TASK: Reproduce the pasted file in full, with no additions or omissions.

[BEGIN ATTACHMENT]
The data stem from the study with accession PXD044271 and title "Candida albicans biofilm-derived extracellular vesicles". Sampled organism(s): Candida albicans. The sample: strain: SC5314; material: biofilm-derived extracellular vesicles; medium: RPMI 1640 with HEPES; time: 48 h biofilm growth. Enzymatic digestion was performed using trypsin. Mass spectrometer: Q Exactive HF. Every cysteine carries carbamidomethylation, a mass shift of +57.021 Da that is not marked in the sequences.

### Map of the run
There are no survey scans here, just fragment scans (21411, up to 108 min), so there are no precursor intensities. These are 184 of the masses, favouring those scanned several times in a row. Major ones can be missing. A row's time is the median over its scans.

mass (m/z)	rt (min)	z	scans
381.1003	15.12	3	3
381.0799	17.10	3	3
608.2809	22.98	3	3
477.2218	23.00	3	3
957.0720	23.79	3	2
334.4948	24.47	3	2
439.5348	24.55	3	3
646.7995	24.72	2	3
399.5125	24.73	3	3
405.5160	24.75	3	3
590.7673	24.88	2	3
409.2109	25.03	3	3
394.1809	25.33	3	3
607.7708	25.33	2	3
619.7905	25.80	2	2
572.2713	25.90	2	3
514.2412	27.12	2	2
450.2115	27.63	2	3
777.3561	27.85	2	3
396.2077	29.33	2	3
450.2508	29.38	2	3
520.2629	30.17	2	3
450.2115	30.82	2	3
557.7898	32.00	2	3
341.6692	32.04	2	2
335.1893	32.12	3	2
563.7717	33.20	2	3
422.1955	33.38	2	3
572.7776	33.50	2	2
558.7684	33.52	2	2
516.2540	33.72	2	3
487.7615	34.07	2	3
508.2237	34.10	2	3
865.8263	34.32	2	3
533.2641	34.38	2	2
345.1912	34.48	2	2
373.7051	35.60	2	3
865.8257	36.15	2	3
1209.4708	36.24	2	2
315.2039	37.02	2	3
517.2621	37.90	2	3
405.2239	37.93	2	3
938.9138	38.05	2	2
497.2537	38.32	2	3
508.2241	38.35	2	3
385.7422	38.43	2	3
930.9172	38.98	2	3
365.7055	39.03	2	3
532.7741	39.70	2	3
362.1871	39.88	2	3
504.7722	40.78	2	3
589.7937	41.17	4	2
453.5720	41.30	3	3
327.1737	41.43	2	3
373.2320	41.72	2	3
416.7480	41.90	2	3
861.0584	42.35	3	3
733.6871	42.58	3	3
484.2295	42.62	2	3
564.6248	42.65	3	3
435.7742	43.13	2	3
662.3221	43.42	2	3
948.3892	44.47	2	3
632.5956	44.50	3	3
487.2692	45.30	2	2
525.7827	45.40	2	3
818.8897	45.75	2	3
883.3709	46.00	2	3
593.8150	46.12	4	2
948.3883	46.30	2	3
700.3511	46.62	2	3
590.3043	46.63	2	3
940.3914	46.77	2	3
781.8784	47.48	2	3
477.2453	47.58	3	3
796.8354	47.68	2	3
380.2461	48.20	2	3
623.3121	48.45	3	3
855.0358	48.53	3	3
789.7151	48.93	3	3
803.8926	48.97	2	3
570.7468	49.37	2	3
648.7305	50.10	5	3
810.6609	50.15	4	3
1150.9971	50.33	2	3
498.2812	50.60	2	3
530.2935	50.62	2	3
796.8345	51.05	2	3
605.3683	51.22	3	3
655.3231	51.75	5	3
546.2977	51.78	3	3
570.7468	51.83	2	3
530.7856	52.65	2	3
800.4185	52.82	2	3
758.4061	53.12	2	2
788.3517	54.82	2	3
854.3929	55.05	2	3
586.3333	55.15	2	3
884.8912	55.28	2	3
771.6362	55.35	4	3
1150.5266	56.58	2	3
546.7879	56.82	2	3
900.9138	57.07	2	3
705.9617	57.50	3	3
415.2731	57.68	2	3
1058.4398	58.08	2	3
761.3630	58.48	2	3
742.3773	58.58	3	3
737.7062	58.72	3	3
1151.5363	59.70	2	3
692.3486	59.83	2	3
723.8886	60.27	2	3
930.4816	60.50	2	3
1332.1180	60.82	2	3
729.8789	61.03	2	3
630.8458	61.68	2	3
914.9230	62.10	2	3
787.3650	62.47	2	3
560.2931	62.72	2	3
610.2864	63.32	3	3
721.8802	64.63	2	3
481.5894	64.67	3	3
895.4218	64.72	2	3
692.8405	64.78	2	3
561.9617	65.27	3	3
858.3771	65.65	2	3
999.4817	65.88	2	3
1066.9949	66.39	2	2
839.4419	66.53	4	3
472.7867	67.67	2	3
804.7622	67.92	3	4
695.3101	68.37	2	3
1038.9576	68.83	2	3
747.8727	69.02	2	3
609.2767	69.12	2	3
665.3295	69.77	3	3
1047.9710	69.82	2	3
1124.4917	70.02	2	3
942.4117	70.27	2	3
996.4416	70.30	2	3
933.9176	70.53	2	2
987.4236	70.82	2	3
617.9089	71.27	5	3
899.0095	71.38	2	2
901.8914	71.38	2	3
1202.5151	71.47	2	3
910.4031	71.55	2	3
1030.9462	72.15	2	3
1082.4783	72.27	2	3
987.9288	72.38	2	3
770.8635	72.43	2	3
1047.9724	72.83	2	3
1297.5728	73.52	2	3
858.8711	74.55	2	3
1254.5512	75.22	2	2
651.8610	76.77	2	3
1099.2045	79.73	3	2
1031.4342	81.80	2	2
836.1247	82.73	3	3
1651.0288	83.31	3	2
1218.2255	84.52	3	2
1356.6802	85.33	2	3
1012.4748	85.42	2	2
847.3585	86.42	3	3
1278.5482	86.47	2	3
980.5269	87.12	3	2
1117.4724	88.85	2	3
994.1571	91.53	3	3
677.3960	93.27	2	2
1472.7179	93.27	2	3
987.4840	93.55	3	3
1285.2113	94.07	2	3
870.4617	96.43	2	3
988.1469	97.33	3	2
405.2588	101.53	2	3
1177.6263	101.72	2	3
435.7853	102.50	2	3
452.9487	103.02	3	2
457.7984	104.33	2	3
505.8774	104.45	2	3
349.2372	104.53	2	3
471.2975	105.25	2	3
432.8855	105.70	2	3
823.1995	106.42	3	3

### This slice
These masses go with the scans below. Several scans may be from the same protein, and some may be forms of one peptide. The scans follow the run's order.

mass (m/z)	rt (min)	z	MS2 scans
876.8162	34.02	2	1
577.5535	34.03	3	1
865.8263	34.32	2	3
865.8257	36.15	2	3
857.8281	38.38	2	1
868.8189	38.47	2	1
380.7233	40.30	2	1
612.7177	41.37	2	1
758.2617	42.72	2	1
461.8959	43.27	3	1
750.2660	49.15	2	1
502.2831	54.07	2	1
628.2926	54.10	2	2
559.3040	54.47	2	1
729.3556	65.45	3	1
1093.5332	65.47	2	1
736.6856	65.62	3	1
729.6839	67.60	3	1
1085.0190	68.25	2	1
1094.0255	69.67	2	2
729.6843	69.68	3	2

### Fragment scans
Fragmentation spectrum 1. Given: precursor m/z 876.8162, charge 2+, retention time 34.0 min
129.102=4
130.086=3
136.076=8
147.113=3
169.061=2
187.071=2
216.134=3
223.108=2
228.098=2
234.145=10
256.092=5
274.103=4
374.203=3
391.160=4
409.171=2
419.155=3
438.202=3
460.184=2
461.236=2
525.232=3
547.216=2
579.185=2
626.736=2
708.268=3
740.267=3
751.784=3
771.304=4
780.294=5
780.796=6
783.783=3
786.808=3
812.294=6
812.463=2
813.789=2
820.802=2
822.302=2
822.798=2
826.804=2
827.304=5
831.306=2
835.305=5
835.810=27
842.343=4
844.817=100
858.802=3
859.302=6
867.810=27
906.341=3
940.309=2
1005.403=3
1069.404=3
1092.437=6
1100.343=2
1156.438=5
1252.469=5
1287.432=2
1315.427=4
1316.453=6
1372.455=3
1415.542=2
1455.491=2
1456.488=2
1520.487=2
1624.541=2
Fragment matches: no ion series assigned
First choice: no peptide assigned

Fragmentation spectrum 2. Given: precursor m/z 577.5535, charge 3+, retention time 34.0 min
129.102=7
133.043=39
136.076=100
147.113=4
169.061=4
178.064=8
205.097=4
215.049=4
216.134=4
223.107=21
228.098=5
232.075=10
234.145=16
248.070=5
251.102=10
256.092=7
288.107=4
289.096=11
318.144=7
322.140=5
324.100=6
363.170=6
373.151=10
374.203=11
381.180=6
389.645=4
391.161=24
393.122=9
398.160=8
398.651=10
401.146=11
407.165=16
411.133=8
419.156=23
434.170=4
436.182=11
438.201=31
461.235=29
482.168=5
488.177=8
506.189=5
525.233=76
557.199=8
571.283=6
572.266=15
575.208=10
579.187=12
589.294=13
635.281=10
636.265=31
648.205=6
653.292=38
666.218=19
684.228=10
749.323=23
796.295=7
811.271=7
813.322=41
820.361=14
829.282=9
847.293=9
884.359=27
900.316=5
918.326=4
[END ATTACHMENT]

The data stem from the study with accession PXD044271 and title "Candida albicans biofilm-derived extracellular vesicles". Sampled organism(s): Candida albicans. The sample: strain: SC5314; material: biofilm-derived extracellular vesicles; medium: RPMI 1640 with HEPES; time: 48 h biofilm growth. Enzymatic digestion was performed using trypsin. Mass spectrometer: Q Exactive HF. Every cysteine carries carbamidomethylation, a mass shift of +57.021 Da that is not marked in the sequences.

### Map of the run
There are no survey scans here, just fragment scans (21411, up to 108 min), so there are no precursor intensities. These are 184 of the masses, favouring those scanned several times in a row. Major ones can be missing. A row's time is the median over its scans.

mass (m/z)	rt (min)	z	scans
381.1003	15.12	3	3
381.0799	17.10	3	3
608.2809	22.98	3	3
477.2218	23.00	3	3
957.0720	23.79	3	2
334.4948	24.47	3	2
439.5348	24.55	3	3
646.7995	24.72	2	3
399.5125	24.73	3	3
405.5160	24.75	3	3
590.7673	24.88	2	3
409.2109	25.03	3	3
394.1809	25.33	3	3
607.7708	25.33	2	3
619.7905	25.80	2	2
572.2713	25.90	2	3
514.2412	27.12	2	2
450.2115	27.63	2	3
777.3561	27.85	2	3
396.2077	29.33	2	3
450.2508	29.38	2	3
520.2629	30.17	2	3
450.2115	30.82	2	3
557.7898	32.00	2	3
341.6692	32.04	2	2
335.1893	32.12	3	2
563.7717	33.20	2	3
422.1955	33.38	2	3
572.7776	33.50	2	2
558.7684	33.52	2	2
516.2540	33.72	2	3
487.7615	34.07	2	3
508.2237	34.10	2	3
865.8263	34.32	2	3
533.2641	34.38	2	2
345.1912	34.48	2	2
373.7051	35.60	2	3
865.8257	36.15	2	3
1209.4708	36.24	2	2
315.2039	37.02	2	3
517.2621	37.90	2	3
405.2239	37.93	2	3
938.9138	38.05	2	2
497.2537	38.32	2	3
508.2241	38.35	2	3
385.7422	38.43	2	3
930.9172	38.98	2	3
365.7055	39.03	2	3
532.7741	39.70	2	3
362.1871	39.88	2	3
504.7722	40.78	2	3
589.7937	41.17	4	2
453.5720	41.30	3	3
327.1737	41.43	2	3
373.2320	41.72	2	3
416.7480	41.90	2	3
861.0584	42.35	3	3
733.6871	42.58	3	3
484.2295	42.62	2	3
564.6248	42.65	3	3
435.7742	43.13	2	3
662.3221	43.42	2	3
948.3892	44.47	2	3
632.5956	44.50	3	3
487.2692	45.30	2	2
525.7827	45.40	2	3
818.8897	45.75	2	3
883.3709	46.00	2	3
593.8150	46.12	4	2
948.3883	46.30	2	3
700.3511	46.62	2	3
590.3043	46.63	2	3
940.3914	46.77	2	3
781.8784	47.48	2	3
477.2453	47.58	3	3
796.8354	47.68	2	3
380.2461	48.20	2	3
623.3121	48.45	3	3
855.0358	48.53	3	3
789.7151	48.93	3	3
803.8926	48.97	2	3
570.7468	49.37	2	3
648.7305	50.10	5	3
810.6609	50.15	4	3
1150.9971	50.33	2	3
498.2812	50.60	2	3
530.2935	50.62	2	3
796.8345	51.05	2	3
605.3683	51.22	3	3
655.3231	51.75	5	3
546.2977	51.78	3	3
570.7468	51.83	2	3
530.7856	52.65	2	3
800.4185	52.82	2	3
758.4061	53.12	2	2
788.3517	54.82	2	3
854.3929	55.05	2	3
586.3333	55.15	2	3
884.8912	55.28	2	3
771.6362	55.35	4	3
1150.5266	56.58	2	3
546.7879	56.82	2	3
900.9138	57.07	2	3
705.9617	57.50	3	3
415.2731	57.68	2	3
1058.4398	58.08	2	3
761.3630	58.48	2	3
742.3773	58.58	3	3
737.7062	58.72	3	3
1151.5363	59.70	2	3
692.3486	59.83	2	3
723.8886	60.27	2	3
930.4816	60.50	2	3
1332.1180	60.82	2	3
729.8789	61.03	2	3
630.8458	61.68	2	3
914.9230	62.10	2	3
787.3650	62.47	2	3
560.2931	62.72	2	3
610.2864	63.32	3	3
721.8802	64.63	2	3
481.5894	64.67	3	3
895.4218	64.72	2	3
692.8405	64.78	2	3
561.9617	65.27	3	3
858.3771	65.65	2	3
999.4817	65.88	2	3
1066.9949	66.39	2	2
839.4419	66.53	4	3
472.7867	67.67	2	3
804.7622	67.92	3	4
695.3101	68.37	2	3
1038.9576	68.83	2	3
747.8727	69.02	2	3
609.2767	69.12	2	3
665.3295	69.77	3	3
1047.9710	69.82	2	3
1124.4917	70.02	2	3
942.4117	70.27	2	3
996.4416	70.30	2	3
933.9176	70.53	2	2
987.4236	70.82	2	3
617.9089	71.27	5	3
899.0095	71.38	2	2
901.8914	71.38	2	3
1202.5151	71.47	2	3
910.4031	71.55	2	3
1030.9462	72.15	2	3
1082.4783	72.27	2	3
987.9288	72.38	2	3
770.8635	72.43	2	3
1047.9724	72.83	2	3
1297.5728	73.52	2	3
858.8711	74.55	2	3
1254.5512	75.22	2	2
651.8610	76.77	2	3
1099.2045	79.73	3	2
1031.4342	81.80	2	2
836.1247	82.73	3	3
1651.0288	83.31	3	2
1218.2255	84.52	3	2
1356.6802	85.33	2	3
1012.4748	85.42	2	2
847.3585	86.42	3	3
1278.5482	86.47	2	3
980.5269	87.12	3	2
1117.4724	88.85	2	3
994.1571	91.53	3	3
677.3960	93.27	2	2
1472.7179	93.27	2	3
987.4840	93.55	3	3
1285.2113	94.07	2	3
870.4617	96.43	2	3
988.1469	97.33	3	2
405.2588	101.53	2	3
1177.6263	101.72	2	3
435.7853	102.50	2	3
452.9487	103.02	3	2
457.7984	104.33	2	3
505.8774	104.45	2	3
349.2372	104.53	2	3
471.2975	105.25	2	3
432.8855	105.70	2	3
823.1995	106.42	3	3

### This slice
These masses go with the scans below. Several scans may be from the same protein, and some may be forms of one peptide. The scans follow the run's order.

mass (m/z)	rt (min)	z	MS2 scans
876.8162	34.02	2	1
577.5535	34.03	3	1
865.8263	34.32	2	3
865.8257	36.15	2	3
857.8281	38.38	2	1
868.8189	38.47	2	1
380.7233	40.30	2	1
612.7177	41.37	2	1
758.2617	42.72	2	1
461.8959	43.27	3	1
750.2660	49.15	2	1
502.2831	54.07	2	1
628.2926	54.10	2	2
559.3040	54.47	2	1
729.3556	65.45	3	1
1093.5332	65.47	2	1
736.6856	65.62	3	1
729.6839	67.60	3	1
1085.0190	68.25	2	1
1094.0255	69.67	2	2
729.6843	69.68	3	2

### Fragment scans
Fragmentation spectrum 1. Given: precursor m/z 876.8162, charge 2+, retention time 34.0 min
129.102=4
130.086=3
136.076=8
147.113=3
169.061=2
187.071=2
216.134=3
223.108=2
228.098=2
234.145=10
256.092=5
274.103=4
374.203=3
391.160=4
409.171=2
419.155=3
438.202=3
460.184=2
461.236=2
525.232=3
547.216=2
579.185=2
626.736=2
708.268=3
740.267=3
751.784=3
771.304=4
780.294=5
780.796=6
783.783=3
786.808=3
812.294=6
812.463=2
813.789=2
820.802=2
822.302=2
822.798=2
826.804=2
827.304=5
831.306=2
835.305=5
835.810=27
842.343=4
844.817=100
858.802=3
859.302=6
867.810=27
906.341=3
940.309=2
1005.403=3
1069.404=3
1092.437=6
1100.343=2
1156.438=5
1252.469=5
1287.432=2
1315.427=4
1316.453=6
1372.455=3
1415.542=2
1455.491=2
1456.488=2
1520.487=2
1624.541=2
Fragment matches: no ion series assigned
First choice: no peptide assigned

Fragmentation spectrum 2. Given: precursor m/z 577.5535, charge 3+, retention time 34.0 min
129.102=7
133.043=39
136.076=100
147.113=4
169.061=4
178.064=8
205.097=4
215.049=4
216.134=4
223.107=21
228.098=5
232.075=10
234.145=16
248.070=5
251.102=10
256.092=7
288.107=4
289.096=11
318.144=7
322.140=5
324.100=6
363.170=6
373.151=10
374.203=11
381.180=6
389.645=4
391.161=24
393.122=9
398.160=8
398.651=10
401.146=11
407.165=16
411.133=8
419.156=23
434.170=4
436.182=11
438.201=31
461.235=29
482.168=5
488.177=8
506.189=5
525.233=76
557.199=8
571.283=6
572.266=15
575.208=10
579.187=12
589.294=13
635.281=10
636.265=31
648.205=6
653.292=38
666.218=19
684.228=10
749.323=23
796.295=7
811.271=7
813.322=41
820.361=14
829.282=9
847.293=9
884.359=27
900.316=5
918.326=4